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The Scheduler library provides an easy way to schedule tasks using cron expressions if needed.

An optional Timeline allows you to browse past and future task runs.

Table 44. Artifact

Group IDArtifact IDVersion





The SLF4J Logger used by this library is named "org.qi4j.library.scheduler".


Use SchedulerAssembler to add the Scheduler service to your Application. This Assembler provide a fluent api to programmatically configure configuration defaults and activate the Timeline service assembly that allow to browse in past and future Task runs.

Here is a full example:

new SchedulerAssembler().visibleIn( Visibility.application )
    .withConfig( configModuleAssembly, Visibility.layer )
    .assemble( moduleAssembly );


SchedulerConfiguration defines configuration properties details:

 * @return Number of worker threads, optional and defaults to the number of available cores.
Property<Integer> workersCount();

 * @return Size of the queue to use for holding tasks before they are run, optional and defaults to 10.
Property<Integer> workQueueSize();

 * @return If the scheduler must stop without waiting for running tasks, optional and defaults to false.
Property<Boolean> stopViolently();

Writing Tasks

To write a schedulable Task, compose an Entity with the Task type to be able to schedule it.

The Task contract is quite simple:

public interface Task
    extends Runnable
    Property<String> name();

    Property<List<String>> tags();

Tasks have a mandatory name property and an optional tags property. Theses properties get copied in each TimelineRecord created when the Timeline feature is activated.

The run() method of Tasks is wrapped in a UnitOfWork when called by the Scheduler. Thanks to the UnitOfWork handling in Zest, you can split the work done in your Tasks in several UnitOfWorks, the one around the Task#run() invocation will then be paused.

Here is a simple example:

interface MyTaskEntity extends Task
    Property<String> myTaskState();

    Association<AnotherEntity> anotherEntity();

class MyTaskMixin implements Runnable
    @This MyTaskEntity me;

    public void run()

Scheduling Tasks

Tasks are scheduled using the Scheduler service. This creates a Schedule associated to the Task that allows you to know if it is running, to change it’s cron expression and set it’s durability.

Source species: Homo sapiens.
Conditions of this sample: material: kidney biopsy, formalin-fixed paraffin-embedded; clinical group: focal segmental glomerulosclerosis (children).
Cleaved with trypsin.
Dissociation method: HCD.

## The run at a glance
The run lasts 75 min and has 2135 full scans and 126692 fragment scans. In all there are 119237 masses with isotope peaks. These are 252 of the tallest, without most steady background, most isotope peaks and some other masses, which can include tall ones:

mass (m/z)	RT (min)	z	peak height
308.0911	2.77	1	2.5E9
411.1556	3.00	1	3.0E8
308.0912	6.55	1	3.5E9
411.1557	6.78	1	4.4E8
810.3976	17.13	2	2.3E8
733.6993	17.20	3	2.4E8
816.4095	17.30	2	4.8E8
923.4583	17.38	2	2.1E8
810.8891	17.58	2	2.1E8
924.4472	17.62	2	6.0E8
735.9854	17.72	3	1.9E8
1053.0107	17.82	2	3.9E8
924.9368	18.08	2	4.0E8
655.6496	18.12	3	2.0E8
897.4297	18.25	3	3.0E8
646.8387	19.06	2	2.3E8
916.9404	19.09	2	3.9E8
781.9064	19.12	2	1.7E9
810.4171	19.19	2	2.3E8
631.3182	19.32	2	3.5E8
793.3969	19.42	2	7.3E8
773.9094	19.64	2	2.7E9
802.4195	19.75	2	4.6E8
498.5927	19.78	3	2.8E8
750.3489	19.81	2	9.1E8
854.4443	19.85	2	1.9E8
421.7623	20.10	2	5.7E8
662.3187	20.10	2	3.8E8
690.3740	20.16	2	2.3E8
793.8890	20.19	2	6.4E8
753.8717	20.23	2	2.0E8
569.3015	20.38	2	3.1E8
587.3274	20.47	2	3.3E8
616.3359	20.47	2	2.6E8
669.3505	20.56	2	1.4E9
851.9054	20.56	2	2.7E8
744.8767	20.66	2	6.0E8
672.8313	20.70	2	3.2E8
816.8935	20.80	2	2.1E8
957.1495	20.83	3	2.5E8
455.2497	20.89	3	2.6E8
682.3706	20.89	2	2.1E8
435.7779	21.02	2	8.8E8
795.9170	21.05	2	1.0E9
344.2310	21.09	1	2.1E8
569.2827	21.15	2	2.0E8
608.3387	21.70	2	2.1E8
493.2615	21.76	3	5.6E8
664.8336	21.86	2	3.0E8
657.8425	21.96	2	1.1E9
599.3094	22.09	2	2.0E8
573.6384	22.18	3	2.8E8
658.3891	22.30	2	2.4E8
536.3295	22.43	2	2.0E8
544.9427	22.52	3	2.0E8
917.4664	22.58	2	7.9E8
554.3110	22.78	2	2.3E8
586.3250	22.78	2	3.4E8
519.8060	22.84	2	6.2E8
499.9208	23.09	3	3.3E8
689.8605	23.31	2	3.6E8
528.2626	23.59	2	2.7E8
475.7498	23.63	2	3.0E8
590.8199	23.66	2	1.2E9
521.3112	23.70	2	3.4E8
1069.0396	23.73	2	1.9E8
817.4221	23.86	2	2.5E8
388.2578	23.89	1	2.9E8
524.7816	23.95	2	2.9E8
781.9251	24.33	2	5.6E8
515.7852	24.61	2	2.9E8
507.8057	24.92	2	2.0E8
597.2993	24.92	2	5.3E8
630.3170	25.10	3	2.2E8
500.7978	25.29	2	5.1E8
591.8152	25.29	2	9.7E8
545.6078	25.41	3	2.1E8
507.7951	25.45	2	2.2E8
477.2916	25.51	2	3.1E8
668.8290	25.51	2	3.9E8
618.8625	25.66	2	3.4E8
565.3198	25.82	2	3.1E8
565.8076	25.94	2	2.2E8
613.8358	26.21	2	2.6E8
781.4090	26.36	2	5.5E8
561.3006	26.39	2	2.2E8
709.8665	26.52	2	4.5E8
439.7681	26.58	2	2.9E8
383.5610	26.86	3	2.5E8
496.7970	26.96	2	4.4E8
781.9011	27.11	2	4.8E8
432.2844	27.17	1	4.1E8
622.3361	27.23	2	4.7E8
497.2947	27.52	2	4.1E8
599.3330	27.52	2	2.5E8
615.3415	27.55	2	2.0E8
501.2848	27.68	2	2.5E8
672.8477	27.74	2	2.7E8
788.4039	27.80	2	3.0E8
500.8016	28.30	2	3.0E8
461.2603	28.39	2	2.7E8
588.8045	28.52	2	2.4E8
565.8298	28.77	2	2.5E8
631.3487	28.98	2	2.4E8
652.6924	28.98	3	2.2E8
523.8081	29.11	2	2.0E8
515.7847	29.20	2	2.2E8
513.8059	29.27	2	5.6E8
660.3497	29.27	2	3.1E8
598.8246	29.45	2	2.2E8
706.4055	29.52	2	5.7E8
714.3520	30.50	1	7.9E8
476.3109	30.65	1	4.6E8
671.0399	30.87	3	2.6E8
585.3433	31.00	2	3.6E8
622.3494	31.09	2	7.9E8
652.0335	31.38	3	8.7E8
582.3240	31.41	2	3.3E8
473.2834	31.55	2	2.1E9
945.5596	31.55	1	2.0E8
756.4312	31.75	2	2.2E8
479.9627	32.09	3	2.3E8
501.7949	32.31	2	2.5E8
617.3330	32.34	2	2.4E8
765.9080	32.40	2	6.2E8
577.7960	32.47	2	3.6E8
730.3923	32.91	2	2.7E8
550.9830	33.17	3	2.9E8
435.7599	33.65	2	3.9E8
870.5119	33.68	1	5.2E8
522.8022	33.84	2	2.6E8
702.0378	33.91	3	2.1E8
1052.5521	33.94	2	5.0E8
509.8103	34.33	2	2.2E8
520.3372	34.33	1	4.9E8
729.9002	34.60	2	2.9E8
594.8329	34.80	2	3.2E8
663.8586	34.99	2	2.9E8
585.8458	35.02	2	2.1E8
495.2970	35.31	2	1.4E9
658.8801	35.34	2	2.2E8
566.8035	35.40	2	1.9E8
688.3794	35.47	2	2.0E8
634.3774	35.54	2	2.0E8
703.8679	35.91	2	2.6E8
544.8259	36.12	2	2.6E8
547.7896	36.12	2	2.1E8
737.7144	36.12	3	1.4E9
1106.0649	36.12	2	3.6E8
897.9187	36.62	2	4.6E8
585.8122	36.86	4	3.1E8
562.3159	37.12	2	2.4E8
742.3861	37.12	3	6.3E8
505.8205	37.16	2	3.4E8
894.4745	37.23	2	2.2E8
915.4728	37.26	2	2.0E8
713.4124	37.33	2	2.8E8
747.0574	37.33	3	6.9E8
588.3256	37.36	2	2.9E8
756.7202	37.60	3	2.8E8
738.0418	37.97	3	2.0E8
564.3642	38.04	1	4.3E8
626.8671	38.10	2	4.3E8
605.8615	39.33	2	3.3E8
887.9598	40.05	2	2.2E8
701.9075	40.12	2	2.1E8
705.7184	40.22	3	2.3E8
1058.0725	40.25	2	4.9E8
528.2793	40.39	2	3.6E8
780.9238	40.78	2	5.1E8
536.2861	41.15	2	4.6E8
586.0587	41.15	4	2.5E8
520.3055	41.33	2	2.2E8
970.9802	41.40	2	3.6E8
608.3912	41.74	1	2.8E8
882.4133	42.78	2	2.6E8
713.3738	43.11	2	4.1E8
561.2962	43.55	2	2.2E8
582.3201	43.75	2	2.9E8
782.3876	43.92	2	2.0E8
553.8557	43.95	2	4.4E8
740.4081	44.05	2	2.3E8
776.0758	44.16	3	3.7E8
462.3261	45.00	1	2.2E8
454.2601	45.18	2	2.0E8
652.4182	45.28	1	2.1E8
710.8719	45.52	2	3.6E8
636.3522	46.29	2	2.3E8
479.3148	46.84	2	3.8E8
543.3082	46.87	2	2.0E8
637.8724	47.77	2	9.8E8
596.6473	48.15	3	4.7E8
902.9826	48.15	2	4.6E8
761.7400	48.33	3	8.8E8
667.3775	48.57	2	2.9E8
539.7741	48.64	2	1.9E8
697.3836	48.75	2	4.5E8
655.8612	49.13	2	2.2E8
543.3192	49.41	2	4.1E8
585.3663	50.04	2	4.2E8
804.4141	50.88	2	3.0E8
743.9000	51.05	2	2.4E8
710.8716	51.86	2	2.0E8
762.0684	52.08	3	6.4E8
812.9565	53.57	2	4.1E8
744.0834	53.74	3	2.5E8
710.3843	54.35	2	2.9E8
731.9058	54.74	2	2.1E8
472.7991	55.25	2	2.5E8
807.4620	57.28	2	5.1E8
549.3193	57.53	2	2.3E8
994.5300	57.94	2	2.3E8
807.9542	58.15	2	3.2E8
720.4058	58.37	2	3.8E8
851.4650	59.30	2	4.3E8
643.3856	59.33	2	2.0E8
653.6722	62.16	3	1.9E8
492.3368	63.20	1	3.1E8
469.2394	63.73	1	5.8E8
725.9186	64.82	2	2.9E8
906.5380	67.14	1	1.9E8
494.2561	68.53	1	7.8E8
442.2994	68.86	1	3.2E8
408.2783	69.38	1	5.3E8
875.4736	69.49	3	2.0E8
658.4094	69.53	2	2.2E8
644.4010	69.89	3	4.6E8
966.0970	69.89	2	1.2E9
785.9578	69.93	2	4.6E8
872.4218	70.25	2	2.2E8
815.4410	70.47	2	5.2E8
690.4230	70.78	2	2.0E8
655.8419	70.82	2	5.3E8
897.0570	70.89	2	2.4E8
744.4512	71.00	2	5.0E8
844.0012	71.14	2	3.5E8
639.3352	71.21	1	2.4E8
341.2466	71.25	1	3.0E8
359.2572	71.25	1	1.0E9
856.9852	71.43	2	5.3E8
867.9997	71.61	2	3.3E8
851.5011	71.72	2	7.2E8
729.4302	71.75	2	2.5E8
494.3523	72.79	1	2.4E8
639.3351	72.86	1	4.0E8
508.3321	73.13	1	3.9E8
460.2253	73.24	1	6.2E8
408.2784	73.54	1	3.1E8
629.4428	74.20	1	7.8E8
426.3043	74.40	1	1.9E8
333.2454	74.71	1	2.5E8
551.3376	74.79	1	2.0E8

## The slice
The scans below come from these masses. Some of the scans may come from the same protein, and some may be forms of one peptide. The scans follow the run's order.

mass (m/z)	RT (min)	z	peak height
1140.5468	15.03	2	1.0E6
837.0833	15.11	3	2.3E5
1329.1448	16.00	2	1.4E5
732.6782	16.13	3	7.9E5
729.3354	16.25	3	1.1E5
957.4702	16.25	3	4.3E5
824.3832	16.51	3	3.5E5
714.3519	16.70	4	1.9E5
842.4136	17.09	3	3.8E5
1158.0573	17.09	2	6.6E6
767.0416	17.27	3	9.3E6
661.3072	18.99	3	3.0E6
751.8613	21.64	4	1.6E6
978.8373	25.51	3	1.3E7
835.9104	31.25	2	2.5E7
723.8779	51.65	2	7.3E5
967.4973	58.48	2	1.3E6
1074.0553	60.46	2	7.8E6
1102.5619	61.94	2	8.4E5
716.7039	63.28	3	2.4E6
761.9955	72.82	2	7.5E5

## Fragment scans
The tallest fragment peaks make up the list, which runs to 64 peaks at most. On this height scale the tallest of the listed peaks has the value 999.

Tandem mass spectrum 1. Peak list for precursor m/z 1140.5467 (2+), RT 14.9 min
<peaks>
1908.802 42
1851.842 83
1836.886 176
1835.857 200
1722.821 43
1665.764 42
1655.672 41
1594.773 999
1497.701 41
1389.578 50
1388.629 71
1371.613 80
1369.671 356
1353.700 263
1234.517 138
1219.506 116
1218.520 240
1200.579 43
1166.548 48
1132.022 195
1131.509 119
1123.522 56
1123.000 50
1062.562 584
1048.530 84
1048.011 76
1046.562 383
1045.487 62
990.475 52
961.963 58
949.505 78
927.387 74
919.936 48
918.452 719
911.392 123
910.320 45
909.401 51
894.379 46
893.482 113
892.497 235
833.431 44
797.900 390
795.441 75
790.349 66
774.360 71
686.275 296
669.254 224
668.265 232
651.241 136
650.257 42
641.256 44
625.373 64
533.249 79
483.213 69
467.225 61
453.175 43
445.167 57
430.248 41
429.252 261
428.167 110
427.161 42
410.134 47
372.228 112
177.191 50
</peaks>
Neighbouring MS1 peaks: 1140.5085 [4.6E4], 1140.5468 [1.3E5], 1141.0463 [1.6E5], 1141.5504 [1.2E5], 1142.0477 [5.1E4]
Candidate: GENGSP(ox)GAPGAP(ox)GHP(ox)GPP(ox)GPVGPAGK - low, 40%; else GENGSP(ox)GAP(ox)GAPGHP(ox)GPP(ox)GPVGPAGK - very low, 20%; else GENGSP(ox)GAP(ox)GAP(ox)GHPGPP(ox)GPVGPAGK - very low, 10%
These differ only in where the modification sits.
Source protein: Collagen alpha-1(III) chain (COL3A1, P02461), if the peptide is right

By default, a Schedule is not durable. In other words, it do not survive an Application restart. To make a Schedule durable, set it’s durable property to true once its scheduled.

There are two ways to schedule a Task using the Scheduler service: once or with a cron expression.

Scheduling once

This is the easiest way to run a background Task once after a given initial delay in seconds.

@Service Scheduler scheduler;

public void method()
    MyTaskEntity myTask = todo();
    Schedule schedule = scheduler.scheduleOnce( myTask, 10, false );
    // myTask will be run in 10 seconds from now

Note that there is no point in making such a Schedule durable because it won’t be run repeatedly.

Scheduling using a cron expression

Cron expression parsing is based on the GNU crontab manpage that can be found here: .

The following extensions are used:

  • a mandatory field is added at the begining: seconds.
  • a special string is added: @minutely
  • a special character is added: ? to choose between dayOfMonth and dayOfWeek

The ? special char has the same behavior as in the Quartz Scheduler expression. The wikipedia page explains Quartz Scheduler expression, not simple cron expressions. You’ll find there about the ? special char and maybe that some other extensions you would like to use are missing in this project.

To sum up, cron expressions used here have a precision of one second. The following special strings can be used:

  • @minutely
  • @hourly
  • @midnight or @daily
  • @weekly
  • @monthly
  • @annualy or @yearly


Schedules can either be ethereal or durable, passed as an argument to the Scheduler. If it is a durable schedule, then the Task must be an Entity Composite.

When the == Observing the Timeline ==

Timeline allow to browse in past and future Task runs. This feature is available only if you activate the Timeline assembly in the SchedulerAssembler}, see above.

Once activated, Task success and failures are recorded. Then, the Timeline service allow to browse in past (recorded) and in anticipated (future) Task runs.

Use the following in your code to get a Timeline Service injected:

@Service Timeline timeline;

Here is the actual Timeline contract:

public interface Timeline

    Iterable<TimelineRecord> getLastRecords( int maxResults );

    Iterable<TimelineRecord> getNextRecords( int maxResults );

    Iterable<TimelineRecord> getRecords( DateTime from, DateTime to );

    Iterable<TimelineRecord> getRecords( long from, long to );